While waiting for the ferry to come, I sat down finishing the burger at Dumbo Pier and saw tourists taking selfies and enjoying their burgers. We were all happy and free.
I saw a sparrow jumping towards a mass of translucent melted gummy candy sticking to the pier and piercing its little beak.
Surprisingly, it stayed there. No matter how much the bird flapped, it was stuck. It tried to use his feet to take advantage of himself, but he got stuck.
I thought someone had to help this bird.
I got up and looked for someone who might come to the rescue, but no one else seemed to be aware of what was happening. When I realized I was someone, my heart began to throb.
I was able to raise my head by spilling a selzer on the bird’s beak. I tried pouring a little on that foot, but they were too stuck to make a difference.
Thinking about the reason why I didn’t touch the bird, I took out the handkerchief and gently scooped the sparrow from behind. The bird jumped out of the mass and flew away.
My boat was pulled in and I rode like everyone else, except that I felt like a hero.
— Michele Millisora
Rainy Queens Saturday in early 1968 — or was it 1969? — My friends Andy, Karl, Charlie and I gathered in a weekly 2v2 basketball game.
Karl, a student at St. John’s at the time, suggested going to the college gym instead of playing outside.
A match was scheduled for the night, but the building was open and empty. As we walk down the hallway towards the polished wooden floor, we should come out of his office, the venerable St. John’s coach Lou Carnesecca.
“What are you doing here?” He asked.
The coach said he just wanted to play the hoop.
“Get out of here,” he said, not unfriendly.
— Danny Domov
I was in Q for a job interview. Looking down, I noticed that the button on the left sleeve had been removed. I tried to push the button back several times, but I was nervous about the interview and my hands trembled.
The elderly woman sitting next to me noticed that I was having a hard time.
“Do you want me to help you?” She asked softly.
“Yes, please,” I blushed and said, moving my arms toward her.
She carefully buttoned her sleeves and we silently rode the rest of the way. When I stopped, when I got off the train, I turned around and nodded to her. She smiled at me.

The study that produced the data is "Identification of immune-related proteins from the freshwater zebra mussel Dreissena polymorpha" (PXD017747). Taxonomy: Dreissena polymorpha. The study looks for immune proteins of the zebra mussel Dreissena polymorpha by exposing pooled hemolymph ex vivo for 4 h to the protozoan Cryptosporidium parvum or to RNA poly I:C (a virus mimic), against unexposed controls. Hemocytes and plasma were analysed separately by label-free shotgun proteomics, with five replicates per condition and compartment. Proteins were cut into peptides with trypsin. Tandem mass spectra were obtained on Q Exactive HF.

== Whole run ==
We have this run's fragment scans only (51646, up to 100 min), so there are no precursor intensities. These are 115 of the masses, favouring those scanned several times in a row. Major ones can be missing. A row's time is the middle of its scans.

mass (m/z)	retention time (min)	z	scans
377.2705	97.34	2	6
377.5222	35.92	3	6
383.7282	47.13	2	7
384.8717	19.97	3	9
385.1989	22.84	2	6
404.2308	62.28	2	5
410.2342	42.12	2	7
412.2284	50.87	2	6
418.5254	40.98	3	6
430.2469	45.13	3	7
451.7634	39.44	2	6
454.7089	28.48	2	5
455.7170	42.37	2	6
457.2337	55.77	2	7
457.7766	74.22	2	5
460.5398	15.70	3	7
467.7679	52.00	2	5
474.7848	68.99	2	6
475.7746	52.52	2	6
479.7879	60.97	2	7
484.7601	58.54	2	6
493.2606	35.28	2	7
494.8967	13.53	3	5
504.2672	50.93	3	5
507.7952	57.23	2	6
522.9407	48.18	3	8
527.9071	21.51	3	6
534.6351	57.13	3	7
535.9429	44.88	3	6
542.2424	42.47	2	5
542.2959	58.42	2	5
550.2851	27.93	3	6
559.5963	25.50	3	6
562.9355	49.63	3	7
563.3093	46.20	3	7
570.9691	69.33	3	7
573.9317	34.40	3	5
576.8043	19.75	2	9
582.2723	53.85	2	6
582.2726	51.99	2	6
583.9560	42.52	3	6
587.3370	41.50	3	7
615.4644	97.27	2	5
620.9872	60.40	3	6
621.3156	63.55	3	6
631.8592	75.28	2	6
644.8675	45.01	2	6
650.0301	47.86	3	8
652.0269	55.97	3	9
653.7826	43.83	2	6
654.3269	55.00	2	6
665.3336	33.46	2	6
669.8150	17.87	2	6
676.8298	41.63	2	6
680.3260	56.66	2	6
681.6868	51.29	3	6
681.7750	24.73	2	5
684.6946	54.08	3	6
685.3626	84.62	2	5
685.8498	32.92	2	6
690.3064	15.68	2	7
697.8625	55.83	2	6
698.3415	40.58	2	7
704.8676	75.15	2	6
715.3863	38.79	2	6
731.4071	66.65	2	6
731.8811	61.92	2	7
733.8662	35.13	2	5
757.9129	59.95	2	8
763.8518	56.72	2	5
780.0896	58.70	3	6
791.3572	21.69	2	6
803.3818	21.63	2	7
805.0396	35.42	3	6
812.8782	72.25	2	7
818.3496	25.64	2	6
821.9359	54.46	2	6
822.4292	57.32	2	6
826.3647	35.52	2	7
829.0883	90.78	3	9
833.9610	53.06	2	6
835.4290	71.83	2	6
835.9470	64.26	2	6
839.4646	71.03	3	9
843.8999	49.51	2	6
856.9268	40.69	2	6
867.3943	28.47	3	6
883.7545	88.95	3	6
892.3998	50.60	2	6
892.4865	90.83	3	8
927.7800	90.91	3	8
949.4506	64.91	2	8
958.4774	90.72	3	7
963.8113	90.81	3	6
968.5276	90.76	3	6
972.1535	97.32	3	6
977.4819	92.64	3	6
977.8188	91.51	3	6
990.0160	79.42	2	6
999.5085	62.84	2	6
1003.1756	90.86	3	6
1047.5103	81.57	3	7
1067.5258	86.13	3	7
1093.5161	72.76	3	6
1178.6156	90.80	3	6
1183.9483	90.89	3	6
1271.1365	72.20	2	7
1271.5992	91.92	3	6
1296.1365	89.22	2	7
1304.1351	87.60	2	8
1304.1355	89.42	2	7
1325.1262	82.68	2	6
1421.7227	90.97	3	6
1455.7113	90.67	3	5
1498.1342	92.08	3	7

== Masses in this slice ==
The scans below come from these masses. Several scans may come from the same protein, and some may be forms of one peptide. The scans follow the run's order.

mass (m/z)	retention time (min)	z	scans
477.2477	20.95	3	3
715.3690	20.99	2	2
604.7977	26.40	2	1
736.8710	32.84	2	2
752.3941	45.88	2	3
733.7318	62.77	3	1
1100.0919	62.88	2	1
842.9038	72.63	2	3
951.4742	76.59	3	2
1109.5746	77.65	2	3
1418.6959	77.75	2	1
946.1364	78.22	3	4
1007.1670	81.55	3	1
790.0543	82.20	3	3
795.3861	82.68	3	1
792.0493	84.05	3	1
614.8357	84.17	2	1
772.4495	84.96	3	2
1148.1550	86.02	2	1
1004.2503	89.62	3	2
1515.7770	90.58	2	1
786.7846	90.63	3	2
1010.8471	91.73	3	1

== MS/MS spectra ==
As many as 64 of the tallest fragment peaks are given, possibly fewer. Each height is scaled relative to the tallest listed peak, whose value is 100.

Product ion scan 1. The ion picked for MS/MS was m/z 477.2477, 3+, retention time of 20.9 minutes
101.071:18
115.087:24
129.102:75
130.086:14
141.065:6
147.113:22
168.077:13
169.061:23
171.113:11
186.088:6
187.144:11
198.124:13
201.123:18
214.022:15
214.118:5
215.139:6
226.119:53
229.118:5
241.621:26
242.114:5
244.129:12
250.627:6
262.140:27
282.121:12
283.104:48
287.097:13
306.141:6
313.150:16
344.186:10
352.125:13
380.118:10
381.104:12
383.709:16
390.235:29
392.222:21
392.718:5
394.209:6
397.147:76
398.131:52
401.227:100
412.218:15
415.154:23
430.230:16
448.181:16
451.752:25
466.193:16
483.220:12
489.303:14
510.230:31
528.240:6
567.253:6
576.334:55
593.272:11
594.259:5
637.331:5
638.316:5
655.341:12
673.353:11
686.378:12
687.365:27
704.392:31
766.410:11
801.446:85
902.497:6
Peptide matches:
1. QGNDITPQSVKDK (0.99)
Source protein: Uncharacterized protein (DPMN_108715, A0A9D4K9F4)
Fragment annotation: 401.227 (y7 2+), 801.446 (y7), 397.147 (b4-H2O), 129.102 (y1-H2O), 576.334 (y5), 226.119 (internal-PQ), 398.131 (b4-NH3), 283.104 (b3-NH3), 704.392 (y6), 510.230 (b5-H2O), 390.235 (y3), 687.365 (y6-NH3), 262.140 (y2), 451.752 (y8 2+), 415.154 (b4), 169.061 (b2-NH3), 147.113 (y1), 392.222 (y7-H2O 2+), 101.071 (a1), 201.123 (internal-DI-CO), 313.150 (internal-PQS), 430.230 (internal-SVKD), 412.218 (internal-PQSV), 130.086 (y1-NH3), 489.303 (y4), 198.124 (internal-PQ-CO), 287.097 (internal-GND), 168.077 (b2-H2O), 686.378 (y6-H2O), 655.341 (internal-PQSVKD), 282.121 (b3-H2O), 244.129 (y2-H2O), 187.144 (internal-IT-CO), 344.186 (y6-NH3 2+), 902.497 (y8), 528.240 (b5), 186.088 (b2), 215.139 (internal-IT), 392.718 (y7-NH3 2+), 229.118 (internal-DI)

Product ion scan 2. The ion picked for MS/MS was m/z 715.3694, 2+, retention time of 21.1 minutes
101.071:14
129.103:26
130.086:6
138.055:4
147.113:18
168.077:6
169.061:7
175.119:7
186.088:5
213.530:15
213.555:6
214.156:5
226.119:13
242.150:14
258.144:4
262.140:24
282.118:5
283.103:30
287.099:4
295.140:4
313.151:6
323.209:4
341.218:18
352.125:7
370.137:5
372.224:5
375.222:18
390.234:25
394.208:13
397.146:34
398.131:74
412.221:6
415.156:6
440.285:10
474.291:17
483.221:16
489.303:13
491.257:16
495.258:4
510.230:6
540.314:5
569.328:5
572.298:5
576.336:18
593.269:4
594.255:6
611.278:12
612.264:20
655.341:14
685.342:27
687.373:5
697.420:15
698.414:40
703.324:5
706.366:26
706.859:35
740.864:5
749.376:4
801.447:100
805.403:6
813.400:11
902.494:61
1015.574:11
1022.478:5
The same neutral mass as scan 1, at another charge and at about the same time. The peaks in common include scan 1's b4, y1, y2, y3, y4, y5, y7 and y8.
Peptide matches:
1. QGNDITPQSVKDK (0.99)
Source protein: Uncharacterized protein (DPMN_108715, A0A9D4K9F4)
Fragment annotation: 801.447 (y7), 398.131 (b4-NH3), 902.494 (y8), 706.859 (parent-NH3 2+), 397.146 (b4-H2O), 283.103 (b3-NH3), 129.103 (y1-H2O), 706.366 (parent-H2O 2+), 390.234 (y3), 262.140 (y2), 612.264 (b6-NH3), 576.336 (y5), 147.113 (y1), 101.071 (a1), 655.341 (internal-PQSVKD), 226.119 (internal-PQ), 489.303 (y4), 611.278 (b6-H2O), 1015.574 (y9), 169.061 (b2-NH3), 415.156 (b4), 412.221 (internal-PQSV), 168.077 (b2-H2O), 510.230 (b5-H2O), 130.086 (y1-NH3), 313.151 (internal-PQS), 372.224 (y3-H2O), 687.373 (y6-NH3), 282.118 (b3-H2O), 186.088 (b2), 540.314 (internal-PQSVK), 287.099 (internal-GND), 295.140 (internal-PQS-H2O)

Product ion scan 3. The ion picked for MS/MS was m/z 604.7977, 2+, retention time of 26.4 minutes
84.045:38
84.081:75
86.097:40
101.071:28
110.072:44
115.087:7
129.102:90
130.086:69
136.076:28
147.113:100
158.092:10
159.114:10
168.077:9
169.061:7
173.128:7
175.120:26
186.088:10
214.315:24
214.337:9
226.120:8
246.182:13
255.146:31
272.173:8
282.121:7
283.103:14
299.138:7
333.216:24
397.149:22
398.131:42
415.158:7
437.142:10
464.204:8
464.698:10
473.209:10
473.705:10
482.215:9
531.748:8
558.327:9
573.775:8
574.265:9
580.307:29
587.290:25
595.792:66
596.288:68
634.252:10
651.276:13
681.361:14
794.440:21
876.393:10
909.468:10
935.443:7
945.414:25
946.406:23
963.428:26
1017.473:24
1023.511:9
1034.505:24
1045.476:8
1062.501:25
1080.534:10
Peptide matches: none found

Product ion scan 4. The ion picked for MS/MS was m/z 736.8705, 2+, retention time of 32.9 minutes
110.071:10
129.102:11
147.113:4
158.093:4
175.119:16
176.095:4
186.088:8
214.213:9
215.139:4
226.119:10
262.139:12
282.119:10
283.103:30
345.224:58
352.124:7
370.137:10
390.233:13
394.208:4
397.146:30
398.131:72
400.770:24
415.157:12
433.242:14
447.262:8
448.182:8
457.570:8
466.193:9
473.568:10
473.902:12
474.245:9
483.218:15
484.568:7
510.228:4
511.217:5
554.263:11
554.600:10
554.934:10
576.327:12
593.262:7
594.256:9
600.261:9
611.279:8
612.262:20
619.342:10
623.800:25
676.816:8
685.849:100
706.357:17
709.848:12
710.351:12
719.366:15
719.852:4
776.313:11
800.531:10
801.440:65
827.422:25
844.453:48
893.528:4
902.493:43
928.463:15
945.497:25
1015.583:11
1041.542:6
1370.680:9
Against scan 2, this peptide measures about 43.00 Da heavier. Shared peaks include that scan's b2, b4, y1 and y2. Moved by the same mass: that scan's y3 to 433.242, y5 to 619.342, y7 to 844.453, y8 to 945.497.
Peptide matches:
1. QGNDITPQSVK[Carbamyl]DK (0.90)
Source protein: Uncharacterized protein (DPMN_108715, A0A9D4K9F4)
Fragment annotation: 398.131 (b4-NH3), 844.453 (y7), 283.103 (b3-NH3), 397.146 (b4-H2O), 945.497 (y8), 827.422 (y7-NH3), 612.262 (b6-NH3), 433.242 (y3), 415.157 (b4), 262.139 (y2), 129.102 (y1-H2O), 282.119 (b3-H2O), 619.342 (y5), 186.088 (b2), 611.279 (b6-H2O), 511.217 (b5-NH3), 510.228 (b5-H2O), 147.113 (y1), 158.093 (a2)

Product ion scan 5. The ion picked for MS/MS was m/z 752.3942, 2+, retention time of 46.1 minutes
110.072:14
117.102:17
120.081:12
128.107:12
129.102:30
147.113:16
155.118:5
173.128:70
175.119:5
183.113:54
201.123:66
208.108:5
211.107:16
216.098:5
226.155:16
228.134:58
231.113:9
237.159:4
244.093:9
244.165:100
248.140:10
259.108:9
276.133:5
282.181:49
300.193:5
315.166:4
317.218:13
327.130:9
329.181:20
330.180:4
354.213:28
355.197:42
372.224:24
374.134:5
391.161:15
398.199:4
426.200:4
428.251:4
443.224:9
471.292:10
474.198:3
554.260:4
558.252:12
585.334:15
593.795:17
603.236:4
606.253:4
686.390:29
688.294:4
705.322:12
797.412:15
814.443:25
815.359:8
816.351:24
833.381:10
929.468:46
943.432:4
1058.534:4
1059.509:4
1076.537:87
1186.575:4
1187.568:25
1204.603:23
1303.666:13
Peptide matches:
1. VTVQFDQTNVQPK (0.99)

I got a job.
— Abigail Murray
Something about life
On one of the last snowy nights of winter, I was walking through the village, taking my umbrella, scarf and rain shoes to the uptown train and trying to avoid the freezing point on the pavement.
A young man in a black pea coat and hoodie, probably in his mid-twenties, approached me. I was ready for him to ask me for directions to the New School or PATH train.
He stopped in front of me with a reckless look.
“Tell me something about life,” he said.
“It’s important to attend,” I said. “Stay in that moment as much as possible.”
He was still looking at me.
“And get rid of your worries. Generally useless.”
He kept standing there.
“Are you okay?” I asked.
“Yes,” he said, and he walked in the snow.
— Robert Mauruslop
My college roommate grew up in the suburbs of Massachusetts and soon moved to Texas. A few years later he visited me in New York for a week’s stay.
When I picked him up at the airport in Newark and returned to my apartment to catch up with each other’s lives, we talked about what to do and where to go during his stay.
It quickly became clear to him that the idea of relying on public transport to walk his daily work and activities was new to him.
When we pulled into the garage of my building, he later asked if the jacket should be left in the car.
“You don’t understand,” I said. “I can’t see the car again until I get back to the airport.”
— Brian Jaffe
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